Europe South Asia Asia Pacific Americas Middle East Africa BBC Homepage World Service Education

Front Page



UK Politics







Talking Point

In Depth

On Air

Low Graphics

Wednesday, June 30, 1999 Published at 21:07 GMT 22:07 UK

Business: Your Money

Duty-free ends in EU

No more duty-frees but cut-price shopping for travellers will continue

Duty-free shopping within the EU finally came to an end at midnight on Wednesday after eight years of wrangling by manufacturers, ferry companies and airports who have predicted large-scale redundancies.

Rory Cellan-Jones: Travellers will still get bargains
Campaigners for retaining the £4.5bn ($7.2bn) industry said it was a "very sad day for consumers and duty-free traders".

They said lower levels of duty in other EU countries meant that there could be a huge influx of relatively cheap goods into the UK from the Continent, hitting manufacturers already struggling from the strength of sterling.

[ image:  ]
The world's biggest duty-free trader, BAA - which runs the UK's main airports - says it will maintain duty-free prices on 90% of goods for EU travellers in an attempt to retain sales.

But cigarettes and some spirits will be excluded because BAA says the price differential is too great for it to absorb. Even so, BAA says its profits could be down by as much as £70m ($112m) over the next two years.

The supermarket chain, Asda, says people will be better off buying at home before they travel as its prices are "consistently lower" than those in duty-free shops.

Good for shoppers

The reaction of the Consumers' Association is "good riddance" to duty-frees. It says shoppers will be better off in the long-run.

Kim Winter, managing editor of "Holiday Which?" magazine said: "Duty-free was a distortion of the EU single market and for that reason we are happy to see it go.

"Consumers are much more sophisticated now and the majority already knew that it was cheaper to buy their alcohol in the hypermarkets on the Continent, just as they know that clothes and other goods are also cheaper there and in the US.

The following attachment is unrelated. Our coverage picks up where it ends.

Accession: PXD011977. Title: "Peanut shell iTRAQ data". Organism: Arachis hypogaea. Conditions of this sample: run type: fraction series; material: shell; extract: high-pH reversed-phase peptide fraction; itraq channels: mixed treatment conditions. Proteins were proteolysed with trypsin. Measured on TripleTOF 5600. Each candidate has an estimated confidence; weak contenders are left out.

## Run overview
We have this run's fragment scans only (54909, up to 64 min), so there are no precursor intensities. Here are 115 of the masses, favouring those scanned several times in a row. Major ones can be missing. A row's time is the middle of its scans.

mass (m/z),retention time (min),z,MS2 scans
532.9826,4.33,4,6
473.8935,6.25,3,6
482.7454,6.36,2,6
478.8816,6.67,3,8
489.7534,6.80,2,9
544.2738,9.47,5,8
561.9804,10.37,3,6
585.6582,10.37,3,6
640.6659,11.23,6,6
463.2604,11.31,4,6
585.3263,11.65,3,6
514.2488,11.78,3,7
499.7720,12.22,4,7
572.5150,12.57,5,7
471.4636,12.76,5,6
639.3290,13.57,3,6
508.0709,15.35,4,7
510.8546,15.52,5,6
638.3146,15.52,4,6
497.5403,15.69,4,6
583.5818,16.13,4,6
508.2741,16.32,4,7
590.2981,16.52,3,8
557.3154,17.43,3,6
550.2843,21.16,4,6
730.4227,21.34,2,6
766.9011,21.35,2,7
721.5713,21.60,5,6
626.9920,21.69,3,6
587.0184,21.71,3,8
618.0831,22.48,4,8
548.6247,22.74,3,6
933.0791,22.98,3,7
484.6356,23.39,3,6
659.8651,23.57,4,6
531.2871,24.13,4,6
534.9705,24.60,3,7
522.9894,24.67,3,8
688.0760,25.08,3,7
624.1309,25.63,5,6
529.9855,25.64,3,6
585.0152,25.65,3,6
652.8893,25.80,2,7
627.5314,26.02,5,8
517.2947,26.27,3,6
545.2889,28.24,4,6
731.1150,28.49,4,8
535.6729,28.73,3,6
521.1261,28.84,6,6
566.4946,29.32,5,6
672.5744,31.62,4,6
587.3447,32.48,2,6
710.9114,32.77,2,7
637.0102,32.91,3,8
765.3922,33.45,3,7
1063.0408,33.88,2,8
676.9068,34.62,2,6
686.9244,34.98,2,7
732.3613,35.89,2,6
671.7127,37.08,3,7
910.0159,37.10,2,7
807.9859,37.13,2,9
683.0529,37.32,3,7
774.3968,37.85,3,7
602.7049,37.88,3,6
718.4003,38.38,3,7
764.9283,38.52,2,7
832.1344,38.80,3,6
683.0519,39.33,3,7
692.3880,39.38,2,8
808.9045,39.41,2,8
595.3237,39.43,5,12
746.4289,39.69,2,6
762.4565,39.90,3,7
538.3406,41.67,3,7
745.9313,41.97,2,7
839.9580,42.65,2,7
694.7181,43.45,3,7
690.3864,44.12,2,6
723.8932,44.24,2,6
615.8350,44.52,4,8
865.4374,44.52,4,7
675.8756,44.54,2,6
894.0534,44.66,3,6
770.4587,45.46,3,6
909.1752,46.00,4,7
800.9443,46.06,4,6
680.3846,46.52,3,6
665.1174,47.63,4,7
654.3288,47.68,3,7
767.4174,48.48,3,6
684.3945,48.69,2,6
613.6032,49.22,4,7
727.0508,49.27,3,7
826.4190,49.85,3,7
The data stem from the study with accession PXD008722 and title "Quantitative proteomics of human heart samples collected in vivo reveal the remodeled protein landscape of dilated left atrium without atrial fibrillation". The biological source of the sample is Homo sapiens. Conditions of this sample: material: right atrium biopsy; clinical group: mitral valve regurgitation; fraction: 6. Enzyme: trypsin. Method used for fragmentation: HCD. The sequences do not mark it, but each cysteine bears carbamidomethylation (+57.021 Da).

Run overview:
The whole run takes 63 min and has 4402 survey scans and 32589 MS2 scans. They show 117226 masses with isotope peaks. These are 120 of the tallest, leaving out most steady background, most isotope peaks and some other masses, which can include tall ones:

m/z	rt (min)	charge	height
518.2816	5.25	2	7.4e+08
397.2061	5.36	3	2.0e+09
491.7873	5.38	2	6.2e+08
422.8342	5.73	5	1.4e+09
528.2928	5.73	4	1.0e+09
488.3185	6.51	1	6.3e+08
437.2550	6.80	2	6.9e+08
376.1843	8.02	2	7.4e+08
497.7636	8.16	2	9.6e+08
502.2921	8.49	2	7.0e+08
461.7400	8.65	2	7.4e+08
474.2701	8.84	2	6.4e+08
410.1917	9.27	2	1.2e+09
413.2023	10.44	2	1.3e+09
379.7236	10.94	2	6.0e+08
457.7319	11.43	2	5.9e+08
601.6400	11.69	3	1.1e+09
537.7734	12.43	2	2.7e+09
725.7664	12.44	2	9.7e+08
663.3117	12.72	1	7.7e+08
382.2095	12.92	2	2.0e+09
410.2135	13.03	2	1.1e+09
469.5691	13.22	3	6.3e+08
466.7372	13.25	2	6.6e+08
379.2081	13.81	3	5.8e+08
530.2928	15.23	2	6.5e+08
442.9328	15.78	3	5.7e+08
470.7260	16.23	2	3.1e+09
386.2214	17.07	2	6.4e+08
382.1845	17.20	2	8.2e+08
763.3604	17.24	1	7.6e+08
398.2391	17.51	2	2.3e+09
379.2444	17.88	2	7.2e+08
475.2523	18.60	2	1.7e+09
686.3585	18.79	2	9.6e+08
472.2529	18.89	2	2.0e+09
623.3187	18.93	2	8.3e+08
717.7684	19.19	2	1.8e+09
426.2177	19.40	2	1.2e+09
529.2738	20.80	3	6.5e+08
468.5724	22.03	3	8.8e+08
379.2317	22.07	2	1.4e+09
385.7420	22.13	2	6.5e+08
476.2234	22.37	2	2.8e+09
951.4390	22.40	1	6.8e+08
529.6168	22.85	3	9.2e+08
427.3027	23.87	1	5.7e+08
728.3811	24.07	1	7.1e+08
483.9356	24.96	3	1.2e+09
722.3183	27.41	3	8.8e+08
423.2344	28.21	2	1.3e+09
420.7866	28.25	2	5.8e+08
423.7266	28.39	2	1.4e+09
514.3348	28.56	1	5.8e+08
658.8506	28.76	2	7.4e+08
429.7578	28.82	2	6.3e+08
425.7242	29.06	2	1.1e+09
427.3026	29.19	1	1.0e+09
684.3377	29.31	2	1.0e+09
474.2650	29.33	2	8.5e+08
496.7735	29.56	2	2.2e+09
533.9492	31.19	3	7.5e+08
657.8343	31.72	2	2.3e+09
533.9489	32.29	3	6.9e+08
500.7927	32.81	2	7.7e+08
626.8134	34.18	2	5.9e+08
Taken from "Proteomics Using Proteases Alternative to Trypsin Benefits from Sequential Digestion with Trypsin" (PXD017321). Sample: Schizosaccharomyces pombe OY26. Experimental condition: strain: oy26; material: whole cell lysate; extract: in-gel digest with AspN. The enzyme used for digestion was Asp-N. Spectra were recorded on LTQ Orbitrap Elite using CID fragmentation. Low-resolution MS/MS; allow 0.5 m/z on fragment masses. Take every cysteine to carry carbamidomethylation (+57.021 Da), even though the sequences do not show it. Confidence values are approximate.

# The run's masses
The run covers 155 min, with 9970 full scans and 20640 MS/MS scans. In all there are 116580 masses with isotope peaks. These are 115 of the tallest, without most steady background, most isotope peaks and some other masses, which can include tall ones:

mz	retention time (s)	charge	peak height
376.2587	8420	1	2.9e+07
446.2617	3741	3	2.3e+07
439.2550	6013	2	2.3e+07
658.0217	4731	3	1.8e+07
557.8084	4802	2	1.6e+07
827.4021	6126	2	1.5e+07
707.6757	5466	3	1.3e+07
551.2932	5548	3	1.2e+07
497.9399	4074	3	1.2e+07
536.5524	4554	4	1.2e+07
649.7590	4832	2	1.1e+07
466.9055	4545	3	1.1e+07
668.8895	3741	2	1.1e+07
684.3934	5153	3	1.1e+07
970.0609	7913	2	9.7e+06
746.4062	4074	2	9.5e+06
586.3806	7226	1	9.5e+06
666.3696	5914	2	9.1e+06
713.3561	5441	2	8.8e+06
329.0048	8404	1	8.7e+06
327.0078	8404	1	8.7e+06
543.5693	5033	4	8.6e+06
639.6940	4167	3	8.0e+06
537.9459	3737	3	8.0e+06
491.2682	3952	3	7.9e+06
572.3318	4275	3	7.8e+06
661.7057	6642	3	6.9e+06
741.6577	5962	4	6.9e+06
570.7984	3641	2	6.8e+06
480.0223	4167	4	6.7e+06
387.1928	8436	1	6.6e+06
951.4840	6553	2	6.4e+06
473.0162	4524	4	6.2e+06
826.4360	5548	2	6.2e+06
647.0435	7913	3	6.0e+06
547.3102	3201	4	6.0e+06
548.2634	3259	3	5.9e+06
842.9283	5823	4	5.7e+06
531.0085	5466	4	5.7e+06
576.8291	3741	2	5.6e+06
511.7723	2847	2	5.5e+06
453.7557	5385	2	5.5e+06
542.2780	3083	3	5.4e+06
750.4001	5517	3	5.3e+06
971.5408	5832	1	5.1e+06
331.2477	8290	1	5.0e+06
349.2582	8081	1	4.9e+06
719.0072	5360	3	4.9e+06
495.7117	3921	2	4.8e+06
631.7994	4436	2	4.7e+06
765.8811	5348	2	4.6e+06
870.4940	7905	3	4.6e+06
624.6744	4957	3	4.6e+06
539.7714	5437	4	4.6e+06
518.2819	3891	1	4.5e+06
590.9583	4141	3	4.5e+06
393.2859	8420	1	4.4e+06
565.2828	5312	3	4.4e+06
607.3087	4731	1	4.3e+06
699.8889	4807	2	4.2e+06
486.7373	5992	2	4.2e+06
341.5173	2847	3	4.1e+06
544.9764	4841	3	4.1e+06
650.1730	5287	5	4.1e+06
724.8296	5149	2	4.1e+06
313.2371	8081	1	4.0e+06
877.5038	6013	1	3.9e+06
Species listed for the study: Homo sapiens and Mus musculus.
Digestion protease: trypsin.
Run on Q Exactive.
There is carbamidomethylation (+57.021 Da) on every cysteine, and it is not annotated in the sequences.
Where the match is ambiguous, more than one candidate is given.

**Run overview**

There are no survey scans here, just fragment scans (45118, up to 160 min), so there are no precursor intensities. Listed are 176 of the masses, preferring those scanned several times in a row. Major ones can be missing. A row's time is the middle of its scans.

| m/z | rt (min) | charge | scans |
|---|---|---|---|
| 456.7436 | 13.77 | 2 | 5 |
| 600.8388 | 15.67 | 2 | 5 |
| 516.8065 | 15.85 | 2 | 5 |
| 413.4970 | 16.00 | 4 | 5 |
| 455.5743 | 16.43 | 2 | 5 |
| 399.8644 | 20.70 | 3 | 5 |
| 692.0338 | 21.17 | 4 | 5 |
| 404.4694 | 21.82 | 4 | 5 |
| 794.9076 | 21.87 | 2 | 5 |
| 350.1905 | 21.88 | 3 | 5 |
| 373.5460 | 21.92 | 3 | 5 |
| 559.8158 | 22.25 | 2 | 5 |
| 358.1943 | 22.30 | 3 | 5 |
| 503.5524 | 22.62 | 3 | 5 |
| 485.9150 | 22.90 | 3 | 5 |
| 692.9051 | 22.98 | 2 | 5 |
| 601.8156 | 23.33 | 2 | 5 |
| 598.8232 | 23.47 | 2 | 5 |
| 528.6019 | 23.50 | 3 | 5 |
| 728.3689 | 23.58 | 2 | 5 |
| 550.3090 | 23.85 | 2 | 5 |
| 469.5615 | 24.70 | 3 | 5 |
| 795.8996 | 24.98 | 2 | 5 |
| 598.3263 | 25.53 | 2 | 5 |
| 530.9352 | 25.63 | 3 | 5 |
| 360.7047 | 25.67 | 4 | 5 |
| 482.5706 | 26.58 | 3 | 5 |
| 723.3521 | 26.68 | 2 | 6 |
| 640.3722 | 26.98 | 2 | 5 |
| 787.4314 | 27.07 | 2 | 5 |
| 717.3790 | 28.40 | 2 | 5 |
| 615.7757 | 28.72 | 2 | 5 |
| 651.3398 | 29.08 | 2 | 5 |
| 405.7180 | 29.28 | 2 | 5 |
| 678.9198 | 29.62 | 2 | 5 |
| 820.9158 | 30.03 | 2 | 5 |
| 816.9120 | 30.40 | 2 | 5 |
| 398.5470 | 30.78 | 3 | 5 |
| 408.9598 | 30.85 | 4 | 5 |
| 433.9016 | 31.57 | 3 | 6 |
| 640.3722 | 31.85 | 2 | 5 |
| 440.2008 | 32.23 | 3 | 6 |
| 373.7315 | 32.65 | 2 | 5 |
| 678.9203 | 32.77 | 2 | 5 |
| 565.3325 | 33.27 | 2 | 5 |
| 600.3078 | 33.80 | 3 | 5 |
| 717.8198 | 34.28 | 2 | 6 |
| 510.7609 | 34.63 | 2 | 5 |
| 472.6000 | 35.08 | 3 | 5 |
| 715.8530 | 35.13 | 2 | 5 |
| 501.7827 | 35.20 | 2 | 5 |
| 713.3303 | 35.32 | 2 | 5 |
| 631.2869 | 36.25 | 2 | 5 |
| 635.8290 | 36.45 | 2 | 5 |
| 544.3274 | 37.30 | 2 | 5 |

"The duty-free traders made vast profits and the fact that they are willing to absorb the duty and VAT after abolition shows that they were just crying wolf."

She said: "It must also be remembered that duty-frees will still be available to travellers going outside the EU, so 60% of passengers leaving the UK will still be able to make duty-free purchases."

Ferry operators say they face big losses and, unlike airports, do not have much trade from journeys to non-EU countries to fall back on.

But they do have one big advantage. They can charge the duty of the country whose waters they are sailing in, so once they hit French waters the prices will come down from those charged in the UK.

Advanced options | Search tips

Back to top | BBC News Home | BBC Homepage | ©

Your Money Contents

Relevant Stories

30 Jun 99 | Your Money
Last orders for duty-free

29 Jun 99 | Your Money
Shopping at 35,000 feet

03 Jun 99 | The Economy
The nonsense of duty-free

Internet Links

HM Customs & Excise

Consumers' Association


The BBC is not responsible for the content of external internet sites.

In this section

The growing threat of internet fraud

Online share dealing triples

Maxwell pledge to pensioners

Insolvent firms to get breathing space

Building society offers £1,000 windfalls

Financial services plan for millions

Why banks love online customers

Help for the 'financially excluded'

Abbey, Halifax raise mortgage rates

Banks accused of sharp practice

Endowment holders 'may win payouts'